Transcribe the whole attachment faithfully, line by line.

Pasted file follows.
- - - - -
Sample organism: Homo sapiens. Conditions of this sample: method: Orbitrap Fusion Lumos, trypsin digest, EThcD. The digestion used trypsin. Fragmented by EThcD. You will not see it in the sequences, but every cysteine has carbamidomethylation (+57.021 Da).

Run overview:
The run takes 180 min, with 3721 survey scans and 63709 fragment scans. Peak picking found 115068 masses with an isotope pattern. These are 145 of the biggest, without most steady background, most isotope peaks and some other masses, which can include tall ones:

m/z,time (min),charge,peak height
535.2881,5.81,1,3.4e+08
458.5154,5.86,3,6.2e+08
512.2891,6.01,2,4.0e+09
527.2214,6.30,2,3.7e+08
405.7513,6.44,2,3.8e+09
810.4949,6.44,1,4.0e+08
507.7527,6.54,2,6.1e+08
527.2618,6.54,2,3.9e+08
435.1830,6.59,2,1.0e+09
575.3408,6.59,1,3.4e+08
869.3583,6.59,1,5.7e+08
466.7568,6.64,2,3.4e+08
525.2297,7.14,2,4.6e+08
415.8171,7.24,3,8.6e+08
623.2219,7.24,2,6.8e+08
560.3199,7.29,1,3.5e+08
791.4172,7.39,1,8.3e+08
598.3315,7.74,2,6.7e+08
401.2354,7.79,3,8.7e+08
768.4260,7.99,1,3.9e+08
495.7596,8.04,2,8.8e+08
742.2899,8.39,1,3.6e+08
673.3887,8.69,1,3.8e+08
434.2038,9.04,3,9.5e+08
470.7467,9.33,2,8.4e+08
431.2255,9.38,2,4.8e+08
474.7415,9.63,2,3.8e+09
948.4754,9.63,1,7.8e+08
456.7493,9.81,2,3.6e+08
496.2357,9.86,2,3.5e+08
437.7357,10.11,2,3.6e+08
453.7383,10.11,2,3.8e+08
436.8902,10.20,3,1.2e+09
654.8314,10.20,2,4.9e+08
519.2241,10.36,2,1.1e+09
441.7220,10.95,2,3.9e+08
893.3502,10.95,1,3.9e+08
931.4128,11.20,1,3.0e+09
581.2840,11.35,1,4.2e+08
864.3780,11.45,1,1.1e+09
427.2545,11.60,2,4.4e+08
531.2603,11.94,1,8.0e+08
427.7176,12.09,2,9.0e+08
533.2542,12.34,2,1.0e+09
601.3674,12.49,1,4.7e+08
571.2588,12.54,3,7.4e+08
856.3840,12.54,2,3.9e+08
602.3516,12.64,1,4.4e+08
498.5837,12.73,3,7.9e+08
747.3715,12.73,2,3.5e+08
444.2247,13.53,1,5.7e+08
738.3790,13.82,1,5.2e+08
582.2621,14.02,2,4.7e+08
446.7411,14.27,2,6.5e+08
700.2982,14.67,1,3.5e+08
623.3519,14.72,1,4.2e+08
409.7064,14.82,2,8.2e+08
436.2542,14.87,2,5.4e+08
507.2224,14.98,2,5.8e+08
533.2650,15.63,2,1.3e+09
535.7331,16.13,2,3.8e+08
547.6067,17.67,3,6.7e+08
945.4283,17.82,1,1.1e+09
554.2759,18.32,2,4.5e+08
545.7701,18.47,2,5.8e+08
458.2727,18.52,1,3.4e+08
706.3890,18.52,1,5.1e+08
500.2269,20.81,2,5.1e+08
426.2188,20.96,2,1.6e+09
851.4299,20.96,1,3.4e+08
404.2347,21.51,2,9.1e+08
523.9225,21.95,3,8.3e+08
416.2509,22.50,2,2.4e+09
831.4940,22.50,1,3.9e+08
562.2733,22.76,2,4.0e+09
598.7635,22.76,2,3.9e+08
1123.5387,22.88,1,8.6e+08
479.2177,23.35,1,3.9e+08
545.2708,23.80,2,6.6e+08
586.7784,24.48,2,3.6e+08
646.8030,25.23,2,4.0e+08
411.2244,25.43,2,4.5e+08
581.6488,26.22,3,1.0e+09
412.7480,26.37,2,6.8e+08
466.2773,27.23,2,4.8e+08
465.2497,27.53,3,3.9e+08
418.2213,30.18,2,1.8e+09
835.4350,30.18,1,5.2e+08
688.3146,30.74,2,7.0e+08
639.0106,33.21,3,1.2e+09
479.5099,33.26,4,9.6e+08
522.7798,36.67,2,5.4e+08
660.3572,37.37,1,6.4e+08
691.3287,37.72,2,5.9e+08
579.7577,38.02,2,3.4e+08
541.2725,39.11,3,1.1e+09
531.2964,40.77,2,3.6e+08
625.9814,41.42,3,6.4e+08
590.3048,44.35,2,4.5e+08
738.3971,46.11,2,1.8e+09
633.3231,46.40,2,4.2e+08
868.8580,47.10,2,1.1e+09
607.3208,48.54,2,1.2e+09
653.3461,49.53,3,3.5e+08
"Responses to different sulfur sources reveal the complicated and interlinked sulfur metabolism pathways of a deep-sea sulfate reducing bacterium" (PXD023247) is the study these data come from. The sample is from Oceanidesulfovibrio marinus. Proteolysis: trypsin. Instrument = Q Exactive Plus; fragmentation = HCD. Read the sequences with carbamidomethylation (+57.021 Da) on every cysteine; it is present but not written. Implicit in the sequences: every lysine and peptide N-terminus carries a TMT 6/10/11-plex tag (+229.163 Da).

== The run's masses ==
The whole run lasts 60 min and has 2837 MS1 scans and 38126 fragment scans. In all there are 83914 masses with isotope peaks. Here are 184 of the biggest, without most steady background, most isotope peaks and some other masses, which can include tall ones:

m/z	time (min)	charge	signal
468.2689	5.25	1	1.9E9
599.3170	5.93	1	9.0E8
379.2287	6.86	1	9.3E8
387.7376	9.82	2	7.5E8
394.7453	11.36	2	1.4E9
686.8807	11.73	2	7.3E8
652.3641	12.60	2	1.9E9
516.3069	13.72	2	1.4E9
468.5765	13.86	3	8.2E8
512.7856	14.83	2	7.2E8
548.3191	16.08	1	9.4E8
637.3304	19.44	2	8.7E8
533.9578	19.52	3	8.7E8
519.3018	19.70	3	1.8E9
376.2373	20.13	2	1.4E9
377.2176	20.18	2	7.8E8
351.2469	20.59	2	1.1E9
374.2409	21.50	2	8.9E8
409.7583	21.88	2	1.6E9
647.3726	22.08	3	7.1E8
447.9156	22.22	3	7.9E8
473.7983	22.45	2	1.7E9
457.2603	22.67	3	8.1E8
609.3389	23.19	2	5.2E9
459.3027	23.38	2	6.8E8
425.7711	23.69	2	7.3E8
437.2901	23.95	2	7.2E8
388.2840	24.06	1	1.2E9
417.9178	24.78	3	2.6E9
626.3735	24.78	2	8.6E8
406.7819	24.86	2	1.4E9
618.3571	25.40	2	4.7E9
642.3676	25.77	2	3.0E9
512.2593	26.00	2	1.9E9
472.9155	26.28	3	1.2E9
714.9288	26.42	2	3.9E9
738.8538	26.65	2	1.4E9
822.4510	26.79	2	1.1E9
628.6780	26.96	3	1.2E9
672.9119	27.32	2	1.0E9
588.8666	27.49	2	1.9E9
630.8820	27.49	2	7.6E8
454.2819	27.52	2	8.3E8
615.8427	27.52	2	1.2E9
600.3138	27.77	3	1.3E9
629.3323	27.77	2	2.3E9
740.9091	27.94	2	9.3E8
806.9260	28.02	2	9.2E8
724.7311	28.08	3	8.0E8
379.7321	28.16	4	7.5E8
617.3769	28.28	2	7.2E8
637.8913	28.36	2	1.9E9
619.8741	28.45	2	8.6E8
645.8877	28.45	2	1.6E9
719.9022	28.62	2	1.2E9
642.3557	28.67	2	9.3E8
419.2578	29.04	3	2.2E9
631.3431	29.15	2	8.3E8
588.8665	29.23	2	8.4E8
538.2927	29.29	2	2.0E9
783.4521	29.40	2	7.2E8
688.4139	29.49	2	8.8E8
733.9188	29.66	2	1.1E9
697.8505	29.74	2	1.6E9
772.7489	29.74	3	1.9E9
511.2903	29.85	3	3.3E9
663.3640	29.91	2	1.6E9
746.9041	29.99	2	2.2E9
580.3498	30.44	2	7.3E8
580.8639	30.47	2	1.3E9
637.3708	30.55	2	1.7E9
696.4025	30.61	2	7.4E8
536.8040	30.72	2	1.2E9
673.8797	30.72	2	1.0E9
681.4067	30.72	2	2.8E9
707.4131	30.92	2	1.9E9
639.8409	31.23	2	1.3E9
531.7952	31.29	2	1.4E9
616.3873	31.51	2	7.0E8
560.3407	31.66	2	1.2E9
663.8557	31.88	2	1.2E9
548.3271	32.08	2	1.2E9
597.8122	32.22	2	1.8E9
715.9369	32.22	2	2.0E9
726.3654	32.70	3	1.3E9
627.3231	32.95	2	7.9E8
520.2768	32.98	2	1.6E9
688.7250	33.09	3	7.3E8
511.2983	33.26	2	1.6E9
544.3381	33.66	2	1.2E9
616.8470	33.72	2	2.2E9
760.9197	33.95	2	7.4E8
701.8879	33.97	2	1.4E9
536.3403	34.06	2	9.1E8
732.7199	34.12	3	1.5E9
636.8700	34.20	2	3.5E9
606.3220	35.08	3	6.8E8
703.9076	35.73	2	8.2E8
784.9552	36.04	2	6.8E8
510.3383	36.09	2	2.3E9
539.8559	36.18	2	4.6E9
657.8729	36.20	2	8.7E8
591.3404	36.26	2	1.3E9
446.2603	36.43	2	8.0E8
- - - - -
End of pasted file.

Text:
Sample organism: Homo sapiens. Conditions of this sample: method: Orbitrap Fusion Lumos, trypsin digest, EThcD. The digestion used trypsin. Fragmented by EThcD. You will not see it in the sequences, but every cysteine has carbamidomethylation (+57.021 Da).

Run overview:
The run takes 180 min, with 3721 survey scans and 63709 fragment scans. Peak picking found 115068 masses with an isotope pattern. These are 145 of the biggest, without most steady background, most isotope peaks and some other masses, which can include tall ones:

m/z,time (min),charge,peak height
535.2881,5.81,1,3.4e+08
458.5154,5.86,3,6.2e+08
512.2891,6.01,2,4.0e+09
527.2214,6.30,2,3.7e+08
405.7513,6.44,2,3.8e+09
810.4949,6.44,1,4.0e+08
507.7527,6.54,2,6.1e+08
527.2618,6.54,2,3.9e+08
435.1830,6.59,2,1.0e+09
575.3408,6.59,1,3.4e+08
869.3583,6.59,1,5.7e+08
466.7568,6.64,2,3.4e+08
525.2297,7.14,2,4.6e+08
415.8171,7.24,3,8.6e+08
623.2219,7.24,2,6.8e+08
560.3199,7.29,1,3.5e+08
791.4172,7.39,1,8.3e+08
598.3315,7.74,2,6.7e+08
401.2354,7.79,3,8.7e+08
768.4260,7.99,1,3.9e+08
495.7596,8.04,2,8.8e+08
742.2899,8.39,1,3.6e+08
673.3887,8.69,1,3.8e+08
434.2038,9.04,3,9.5e+08
470.7467,9.33,2,8.4e+08
431.2255,9.38,2,4.8e+08
474.7415,9.63,2,3.8e+09
948.4754,9.63,1,7.8e+08
456.7493,9.81,2,3.6e+08
496.2357,9.86,2,3.5e+08
437.7357,10.11,2,3.6e+08
453.7383,10.11,2,3.8e+08
436.8902,10.20,3,1.2e+09
654.8314,10.20,2,4.9e+08
519.2241,10.36,2,1.1e+09
441.7220,10.95,2,3.9e+08
893.3502,10.95,1,3.9e+08
931.4128,11.20,1,3.0e+09
581.2840,11.35,1,4.2e+08
864.3780,11.45,1,1.1e+09
427.2545,11.60,2,4.4e+08
531.2603,11.94,1,8.0e+08
427.7176,12.09,2,9.0e+08
533.2542,12.34,2,1.0e+09
601.3674,12.49,1,4.7e+08
571.2588,12.54,3,7.4e+08
856.3840,12.54,2,3.9e+08
602.3516,12.64,1,4.4e+08
498.5837,12.73,3,7.9e+08
747.3715,12.73,2,3.5e+08
444.2247,13.53,1,5.7e+08
738.3790,13.82,1,5.2e+08
582.2621,14.02,2,4.7e+08
446.7411,14.27,2,6.5e+08
700.2982,14.67,1,3.5e+08
623.3519,14.72,1,4.2e+08
409.7064,14.82,2,8.2e+08
436.2542,14.87,2,5.4e+08
507.2224,14.98,2,5.8e+08
533.2650,15.63,2,1.3e+09
535.7331,16.13,2,3.8e+08
547.6067,17.67,3,6.7e+08
945.4283,17.82,1,1.1e+09
554.2759,18.32,2,4.5e+08
545.7701,18.47,2,5.8e+08
458.2727,18.52,1,3.4e+08
706.3890,18.52,1,5.1e+08
500.2269,20.81,2,5.1e+08
426.2188,20.96,2,1.6e+09
851.4299,20.96,1,3.4e+08
404.2347,21.51,2,9.1e+08
523.9225,21.95,3,8.3e+08
416.2509,22.50,2,2.4e+09
831.4940,22.50,1,3.9e+08
562.2733,22.76,2,4.0e+09
598.7635,22.76,2,3.9e+08
1123.5387,22.88,1,8.6e+08
479.2177,23.35,1,3.9e+08
545.2708,23.80,2,6.6e+08
586.7784,24.48,2,3.6e+08
646.8030,25.23,2,4.0e+08
411.2244,25.43,2,4.5e+08
581.6488,26.22,3,1.0e+09
412.7480,26.37,2,6.8e+08
466.2773,27.23,2,4.8e+08
465.2497,27.53,3,3.9e+08
418.2213,30.18,2,1.8e+09
835.4350,30.18,1,5.2e+08
688.3146,30.74,2,7.0e+08
639.0106,33.21,3,1.2e+09
479.5099,33.26,4,9.6e+08
522.7798,36.67,2,5.4e+08
660.3572,37.37,1,6.4e+08
691.3287,37.72,2,5.9e+08
579.7577,38.02,2,3.4e+08
541.2725,39.11,3,1.1e+09
531.2964,40.77,2,3.6e+08
625.9814,41.42,3,6.4e+08
590.3048,44.35,2,4.5e+08
738.3971,46.11,2,1.8e+09
633.3231,46.40,2,4.2e+08
868.8580,47.10,2,1.1e+09
607.3208,48.54,2,1.2e+09
653.3461,49.53,3,3.5e+08
"Responses to different sulfur sources reveal the complicated and interlinked sulfur metabolism pathways of a deep-sea sulfate reducing bacterium" (PXD023247) is the study these data come from. The sample is from Oceanidesulfovibrio marinus. Proteolysis: trypsin. Instrument = Q Exactive Plus; fragmentation = HCD. Read the sequences with carbamidomethylation (+57.021 Da) on every cysteine; it is present but not written. Implicit in the sequences: every lysine and peptide N-terminus carries a TMT 6/10/11-plex tag (+229.163 Da).

== The run's masses ==
The whole run lasts 60 min and has 2837 MS1 scans and 38126 fragment scans. In all there are 83914 masses with isotope peaks. Here are 184 of the biggest, without most steady background, most isotope peaks and some other masses, which can include tall ones:

m/z	time (min)	charge	signal
468.2689	5.25	1	1.9E9
599.3170	5.93	1	9.0E8
379.2287	6.86	1	9.3E8
387.7376	9.82	2	7.5E8
394.7453	11.36	2	1.4E9
686.8807	11.73	2	7.3E8
652.3641	12.60	2	1.9E9
516.3069	13.72	2	1.4E9
468.5765	13.86	3	8.2E8
512.7856	14.83	2	7.2E8
548.3191	16.08	1	9.4E8
637.3304	19.44	2	8.7E8
533.9578	19.52	3	8.7E8
519.3018	19.70	3	1.8E9
376.2373	20.13	2	1.4E9
377.2176	20.18	2	7.8E8
351.2469	20.59	2	1.1E9
374.2409	21.50	2	8.9E8
409.7583	21.88	2	1.6E9
647.3726	22.08	3	7.1E8
447.9156	22.22	3	7.9E8
473.7983	22.45	2	1.7E9
457.2603	22.67	3	8.1E8
609.3389	23.19	2	5.2E9
459.3027	23.38	2	6.8E8
425.7711	23.69	2	7.3E8
437.2901	23.95	2	7.2E8
388.2840	24.06	1	1.2E9
417.9178	24.78	3	2.6E9
626.3735	24.78	2	8.6E8
406.7819	24.86	2	1.4E9
618.3571	25.40	2	4.7E9
642.3676	25.77	2	3.0E9
512.2593	26.00	2	1.9E9
472.9155	26.28	3	1.2E9
714.9288	26.42	2	3.9E9
738.8538	26.65	2	1.4E9
822.4510	26.79	2	1.1E9
628.6780	26.96	3	1.2E9
672.9119	27.32	2	1.0E9
588.8666	27.49	2	1.9E9
630.8820	27.49	2	7.6E8
454.2819	27.52	2	8.3E8
615.8427	27.52	2	1.2E9
600.3138	27.77	3	1.3E9
629.3323	27.77	2	2.3E9
740.9091	27.94	2	9.3E8
806.9260	28.02	2	9.2E8
724.7311	28.08	3	8.0E8
379.7321	28.16	4	7.5E8
617.3769	28.28	2	7.2E8
637.8913	28.36	2	1.9E9
619.8741	28.45	2	8.6E8
645.8877	28.45	2	1.6E9
719.9022	28.62	2	1.2E9
642.3557	28.67	2	9.3E8
419.2578	29.04	3	2.2E9
631.3431	29.15	2	8.3E8
588.8665	29.23	2	8.4E8
538.2927	29.29	2	2.0E9
783.4521	29.40	2	7.2E8
688.4139	29.49	2	8.8E8
733.9188	29.66	2	1.1E9
697.8505	29.74	2	1.6E9
772.7489	29.74	3	1.9E9
511.2903	29.85	3	3.3E9
663.3640	29.91	2	1.6E9
746.9041	29.99	2	2.2E9
580.3498	30.44	2	7.3E8
580.8639	30.47	2	1.3E9
637.3708	30.55	2	1.7E9
696.4025	30.61	2	7.4E8
536.8040	30.72	2	1.2E9
673.8797	30.72	2	1.0E9
681.4067	30.72	2	2.8E9
707.4131	30.92	2	1.9E9
639.8409	31.23	2	1.3E9
531.7952	31.29	2	1.4E9
616.3873	31.51	2	7.0E8
560.3407	31.66	2	1.2E9
663.8557	31.88	2	1.2E9
548.3271	32.08	2	1.2E9
597.8122	32.22	2	1.8E9
715.9369	32.22	2	2.0E9
726.3654	32.70	3	1.3E9
627.3231	32.95	2	7.9E8
520.2768	32.98	2	1.6E9
688.7250	33.09	3	7.3E8
511.2983	33.26	2	1.6E9
544.3381	33.66	2	1.2E9
616.8470	33.72	2	2.2E9
760.9197	33.95	2	7.4E8
701.8879	33.97	2	1.4E9
536.3403	34.06	2	9.1E8
732.7199	34.12	3	1.5E9
636.8700	34.20	2	3.5E9
606.3220	35.08	3	6.8E8
703.9076	35.73	2	8.2E8
784.9552	36.04	2	6.8E8
510.3383	36.09	2	2.3E9
539.8559	36.18	2	4.6E9
657.8729	36.20	2	8.7E8
591.3404	36.26	2	1.3E9
446.2603	36.43	2	8.0E8